Every so often, the legislature takes a look at the tort law and decides it wants to make changes to it. Such is the case when it comes to your medical bills recovery in personal injury case. One afternoon back in 2002, the legislature decided that beginning September 1, 2003, Plaintiffs are only entitled to recover medical expenses that were paid or incurred. They passed what is known as Texas Civil Practices and Remedies Code §41.0105 which made this official. To streamline the paid or incurred process, the legislature even decided to prepare form affidavits to submit to medical providers. They codified the affidavits for ease of access.
While the statute itself was clear, it was often subject to inconsistent or conflicting applications. Plaintiffs, by way of their lawyers, urged courts to allow juries to receive the total amount of medical expenses. The argument often presented was to show the juries the effect and seriousness of the injuries by way of medical expenses incurred. The Supreme Court of Texas in Haygood v. De Escabedo, 356 S.W.3d 390 (Tex. 2011) effectively ruled on this and the overall subject of paid or incurred to clarify any conflicting and inconsistent applications by Plaintiff’s attorneys. So what is left behind after De Escabedo?
The Court in De Escabedo ruled that the plaintiff was allowed to recover only yhe expenses the healthcare provider had a legal right to be paid. This means, anything that is written off by the medical provider is not admissible to the jury for recovery. The amount that the patient paid for is recoverable under the rules. The amount that the health insurance company paid is recoverable. The amount that is still outstanding is still recoverable by the plaintiff. Plaintiff’s attorneys, like a lawyer Arlington TX relies on, typically form a chart, as below, to help them get organized.
|Provider||Amount Incurred||Patient Paid||Insurance Paid||Outstanding Amount|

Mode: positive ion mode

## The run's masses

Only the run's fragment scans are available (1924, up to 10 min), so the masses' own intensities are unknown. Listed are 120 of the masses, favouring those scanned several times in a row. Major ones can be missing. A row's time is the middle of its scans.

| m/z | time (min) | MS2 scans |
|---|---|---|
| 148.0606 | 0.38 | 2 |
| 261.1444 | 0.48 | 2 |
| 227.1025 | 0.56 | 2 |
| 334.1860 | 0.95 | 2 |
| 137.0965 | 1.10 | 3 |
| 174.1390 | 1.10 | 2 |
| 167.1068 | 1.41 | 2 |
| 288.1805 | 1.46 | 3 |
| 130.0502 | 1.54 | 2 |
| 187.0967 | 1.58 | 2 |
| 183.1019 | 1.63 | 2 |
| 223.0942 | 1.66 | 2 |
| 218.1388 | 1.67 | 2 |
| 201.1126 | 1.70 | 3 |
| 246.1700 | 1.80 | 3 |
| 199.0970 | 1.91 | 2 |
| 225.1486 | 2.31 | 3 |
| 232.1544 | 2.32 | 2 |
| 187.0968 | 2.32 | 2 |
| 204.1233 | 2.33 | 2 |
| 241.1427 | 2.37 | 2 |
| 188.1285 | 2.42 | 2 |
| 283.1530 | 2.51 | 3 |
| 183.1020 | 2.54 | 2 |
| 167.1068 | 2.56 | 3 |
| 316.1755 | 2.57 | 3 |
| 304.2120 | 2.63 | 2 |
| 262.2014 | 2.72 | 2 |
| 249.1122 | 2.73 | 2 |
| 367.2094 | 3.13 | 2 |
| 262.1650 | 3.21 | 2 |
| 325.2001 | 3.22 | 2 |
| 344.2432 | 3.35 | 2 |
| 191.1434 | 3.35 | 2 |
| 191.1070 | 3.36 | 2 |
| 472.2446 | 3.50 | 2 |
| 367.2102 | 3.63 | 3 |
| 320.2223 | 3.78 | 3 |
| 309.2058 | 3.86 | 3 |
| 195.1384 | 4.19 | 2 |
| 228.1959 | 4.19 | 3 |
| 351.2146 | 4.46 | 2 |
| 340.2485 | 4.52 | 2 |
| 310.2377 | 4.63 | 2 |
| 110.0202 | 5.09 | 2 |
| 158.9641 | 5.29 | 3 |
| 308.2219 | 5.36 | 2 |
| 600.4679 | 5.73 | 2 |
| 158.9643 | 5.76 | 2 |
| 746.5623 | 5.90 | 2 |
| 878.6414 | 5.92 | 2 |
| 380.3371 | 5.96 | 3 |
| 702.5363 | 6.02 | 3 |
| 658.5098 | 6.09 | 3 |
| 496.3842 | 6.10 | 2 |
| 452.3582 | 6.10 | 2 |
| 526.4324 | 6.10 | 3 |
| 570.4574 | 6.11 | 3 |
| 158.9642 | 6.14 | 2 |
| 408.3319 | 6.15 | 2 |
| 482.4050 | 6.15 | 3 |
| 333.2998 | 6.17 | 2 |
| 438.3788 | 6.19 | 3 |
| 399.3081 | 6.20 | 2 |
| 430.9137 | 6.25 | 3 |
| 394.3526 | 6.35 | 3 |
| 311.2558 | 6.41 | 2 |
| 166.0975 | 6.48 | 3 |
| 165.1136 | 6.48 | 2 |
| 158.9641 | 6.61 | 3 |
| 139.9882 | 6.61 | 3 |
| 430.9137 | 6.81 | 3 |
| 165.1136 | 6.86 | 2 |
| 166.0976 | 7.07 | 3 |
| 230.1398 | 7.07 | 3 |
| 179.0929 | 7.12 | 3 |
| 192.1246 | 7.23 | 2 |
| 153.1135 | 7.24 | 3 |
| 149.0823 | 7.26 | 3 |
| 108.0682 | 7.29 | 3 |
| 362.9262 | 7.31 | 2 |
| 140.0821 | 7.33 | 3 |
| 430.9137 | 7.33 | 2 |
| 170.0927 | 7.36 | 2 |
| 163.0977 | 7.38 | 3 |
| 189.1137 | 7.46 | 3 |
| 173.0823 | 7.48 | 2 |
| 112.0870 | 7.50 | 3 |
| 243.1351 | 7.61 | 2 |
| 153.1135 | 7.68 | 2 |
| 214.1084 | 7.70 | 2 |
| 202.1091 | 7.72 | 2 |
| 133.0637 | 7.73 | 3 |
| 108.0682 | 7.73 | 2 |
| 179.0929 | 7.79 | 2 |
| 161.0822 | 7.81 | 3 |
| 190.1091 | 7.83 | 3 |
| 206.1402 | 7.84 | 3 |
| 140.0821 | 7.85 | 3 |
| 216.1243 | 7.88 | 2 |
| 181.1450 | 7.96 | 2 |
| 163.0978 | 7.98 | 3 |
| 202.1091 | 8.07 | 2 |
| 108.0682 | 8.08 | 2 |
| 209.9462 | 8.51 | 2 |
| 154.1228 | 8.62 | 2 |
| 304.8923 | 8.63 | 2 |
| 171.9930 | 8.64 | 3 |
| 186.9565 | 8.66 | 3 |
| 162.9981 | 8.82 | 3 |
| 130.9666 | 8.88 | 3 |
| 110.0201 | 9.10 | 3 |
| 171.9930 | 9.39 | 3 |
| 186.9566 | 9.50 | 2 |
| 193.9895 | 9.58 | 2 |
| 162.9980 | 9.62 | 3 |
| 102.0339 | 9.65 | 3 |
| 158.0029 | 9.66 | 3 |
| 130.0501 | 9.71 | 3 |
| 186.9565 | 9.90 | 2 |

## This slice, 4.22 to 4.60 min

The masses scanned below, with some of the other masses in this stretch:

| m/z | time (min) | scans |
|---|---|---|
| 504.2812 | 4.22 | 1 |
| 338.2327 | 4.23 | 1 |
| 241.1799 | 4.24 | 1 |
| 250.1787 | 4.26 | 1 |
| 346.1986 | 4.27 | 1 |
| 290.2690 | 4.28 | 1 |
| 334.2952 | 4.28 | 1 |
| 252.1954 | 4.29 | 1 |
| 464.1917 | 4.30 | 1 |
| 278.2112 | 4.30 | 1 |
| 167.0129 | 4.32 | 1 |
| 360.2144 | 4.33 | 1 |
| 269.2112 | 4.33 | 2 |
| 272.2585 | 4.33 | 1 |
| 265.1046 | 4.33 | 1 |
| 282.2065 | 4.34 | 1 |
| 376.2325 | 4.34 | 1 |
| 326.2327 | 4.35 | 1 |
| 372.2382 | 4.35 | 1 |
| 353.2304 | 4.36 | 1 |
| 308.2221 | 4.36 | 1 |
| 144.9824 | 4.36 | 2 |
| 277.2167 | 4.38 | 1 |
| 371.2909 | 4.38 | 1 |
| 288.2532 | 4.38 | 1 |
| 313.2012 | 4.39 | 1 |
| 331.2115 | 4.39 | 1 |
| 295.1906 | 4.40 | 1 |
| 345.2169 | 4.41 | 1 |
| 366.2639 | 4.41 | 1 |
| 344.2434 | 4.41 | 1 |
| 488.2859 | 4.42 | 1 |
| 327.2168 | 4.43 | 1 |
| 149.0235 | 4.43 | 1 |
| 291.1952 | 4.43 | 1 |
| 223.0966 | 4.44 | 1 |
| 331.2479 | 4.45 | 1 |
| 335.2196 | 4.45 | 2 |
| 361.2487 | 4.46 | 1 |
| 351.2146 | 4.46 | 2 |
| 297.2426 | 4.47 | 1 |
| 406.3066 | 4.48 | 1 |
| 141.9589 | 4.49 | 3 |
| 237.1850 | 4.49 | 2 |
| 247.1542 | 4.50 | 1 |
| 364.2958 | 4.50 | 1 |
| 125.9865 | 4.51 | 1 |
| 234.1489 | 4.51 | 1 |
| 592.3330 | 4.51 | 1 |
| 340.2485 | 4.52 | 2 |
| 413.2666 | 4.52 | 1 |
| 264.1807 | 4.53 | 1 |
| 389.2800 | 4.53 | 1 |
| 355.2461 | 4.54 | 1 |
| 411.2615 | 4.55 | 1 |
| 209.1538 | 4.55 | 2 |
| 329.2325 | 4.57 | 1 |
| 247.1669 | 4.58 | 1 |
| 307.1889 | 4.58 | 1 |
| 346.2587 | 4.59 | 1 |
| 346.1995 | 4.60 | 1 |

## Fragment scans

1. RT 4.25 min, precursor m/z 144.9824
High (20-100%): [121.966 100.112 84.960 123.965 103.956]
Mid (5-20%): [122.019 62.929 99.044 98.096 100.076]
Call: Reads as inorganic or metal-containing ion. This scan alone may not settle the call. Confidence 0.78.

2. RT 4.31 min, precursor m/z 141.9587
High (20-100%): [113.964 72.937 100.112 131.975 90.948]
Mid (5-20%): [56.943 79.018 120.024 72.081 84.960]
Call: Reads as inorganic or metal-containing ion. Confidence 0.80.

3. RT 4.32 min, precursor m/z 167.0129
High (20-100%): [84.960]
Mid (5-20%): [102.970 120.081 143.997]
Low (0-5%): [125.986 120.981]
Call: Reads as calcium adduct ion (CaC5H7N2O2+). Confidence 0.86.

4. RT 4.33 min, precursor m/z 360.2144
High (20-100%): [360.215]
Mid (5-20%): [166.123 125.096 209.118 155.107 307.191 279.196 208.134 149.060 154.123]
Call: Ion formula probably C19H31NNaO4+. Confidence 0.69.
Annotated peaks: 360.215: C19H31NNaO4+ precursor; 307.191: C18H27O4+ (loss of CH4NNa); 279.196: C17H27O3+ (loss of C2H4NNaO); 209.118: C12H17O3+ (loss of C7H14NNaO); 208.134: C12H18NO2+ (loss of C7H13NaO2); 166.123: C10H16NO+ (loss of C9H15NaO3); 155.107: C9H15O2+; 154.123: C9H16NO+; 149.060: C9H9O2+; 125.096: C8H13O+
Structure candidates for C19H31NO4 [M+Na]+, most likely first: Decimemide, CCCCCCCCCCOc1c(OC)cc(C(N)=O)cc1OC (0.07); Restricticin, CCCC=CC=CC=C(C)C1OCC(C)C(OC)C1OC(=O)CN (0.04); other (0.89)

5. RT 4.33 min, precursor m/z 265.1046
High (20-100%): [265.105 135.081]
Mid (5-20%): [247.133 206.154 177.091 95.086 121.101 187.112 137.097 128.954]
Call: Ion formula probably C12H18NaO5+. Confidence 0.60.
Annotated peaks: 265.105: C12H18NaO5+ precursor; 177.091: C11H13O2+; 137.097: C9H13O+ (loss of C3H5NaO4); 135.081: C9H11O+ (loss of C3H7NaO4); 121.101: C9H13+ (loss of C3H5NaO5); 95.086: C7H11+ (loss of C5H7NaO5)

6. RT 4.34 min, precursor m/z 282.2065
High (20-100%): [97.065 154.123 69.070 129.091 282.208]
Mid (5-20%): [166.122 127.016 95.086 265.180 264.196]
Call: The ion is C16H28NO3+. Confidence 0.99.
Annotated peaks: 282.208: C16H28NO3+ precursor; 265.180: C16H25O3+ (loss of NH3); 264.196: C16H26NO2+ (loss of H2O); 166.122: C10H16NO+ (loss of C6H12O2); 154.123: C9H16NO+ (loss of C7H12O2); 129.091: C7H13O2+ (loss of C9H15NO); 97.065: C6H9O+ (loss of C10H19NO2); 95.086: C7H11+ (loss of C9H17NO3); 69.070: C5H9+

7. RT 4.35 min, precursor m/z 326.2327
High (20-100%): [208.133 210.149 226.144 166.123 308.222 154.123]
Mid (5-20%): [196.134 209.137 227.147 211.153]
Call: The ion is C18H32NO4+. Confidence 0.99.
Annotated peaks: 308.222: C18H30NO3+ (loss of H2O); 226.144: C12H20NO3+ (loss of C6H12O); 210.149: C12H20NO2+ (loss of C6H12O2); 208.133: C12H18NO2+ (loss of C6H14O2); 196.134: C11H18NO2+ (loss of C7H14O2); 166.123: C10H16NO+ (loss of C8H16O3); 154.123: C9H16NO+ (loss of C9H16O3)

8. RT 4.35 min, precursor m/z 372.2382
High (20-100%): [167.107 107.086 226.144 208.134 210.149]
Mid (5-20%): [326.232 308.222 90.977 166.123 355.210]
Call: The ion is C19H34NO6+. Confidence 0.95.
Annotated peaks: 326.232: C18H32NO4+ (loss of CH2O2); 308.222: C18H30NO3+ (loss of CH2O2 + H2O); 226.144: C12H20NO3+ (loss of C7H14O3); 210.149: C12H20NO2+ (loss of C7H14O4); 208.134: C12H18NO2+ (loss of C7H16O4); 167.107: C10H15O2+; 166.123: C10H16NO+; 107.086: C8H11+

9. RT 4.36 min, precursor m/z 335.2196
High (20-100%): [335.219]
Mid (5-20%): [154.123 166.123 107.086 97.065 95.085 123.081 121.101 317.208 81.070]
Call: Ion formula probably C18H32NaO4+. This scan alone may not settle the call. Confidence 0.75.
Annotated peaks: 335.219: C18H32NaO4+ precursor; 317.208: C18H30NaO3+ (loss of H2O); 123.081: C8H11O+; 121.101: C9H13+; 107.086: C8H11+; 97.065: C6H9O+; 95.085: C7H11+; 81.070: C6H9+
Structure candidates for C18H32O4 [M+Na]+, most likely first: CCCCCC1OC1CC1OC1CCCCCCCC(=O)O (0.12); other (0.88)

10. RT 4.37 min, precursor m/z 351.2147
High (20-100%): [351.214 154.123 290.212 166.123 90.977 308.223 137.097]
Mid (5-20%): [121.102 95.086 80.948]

The questions that are still outstanding that need a clear answer by the Supreme Court are as follows: What happens when a charity pays for part or all of the medical expenses? What happens when the medical companies sell their accounts to other companies but show the full amount charged on the affidavits? What happens when there is a letter of protection involved and the medical bills are reduced after the jury verdict or settlement has been effectuated?
The effect of this paid or incurred method implemented by the legislature is that many plaintiffs chose not to seek treatment through private healthcare plans because the recovery is heavily limited. Instead they chose to treat under letters of protection to maintain higher medical bills and be able to get some recovery in the lawsuit.
In conclusion, although paid or incurred is pretty stratight forward concept, with the help of the Supreme Court of Texas in De Escabdeo, it has posed a lot of issues for injured claimants and their attorneys. It has certainly limited recovery, and added several hoops to try and get there.
Thanks to our friends and contributors from Brandy Austin Law Firm, PLLC for their insight into medical bills and personal injury practice.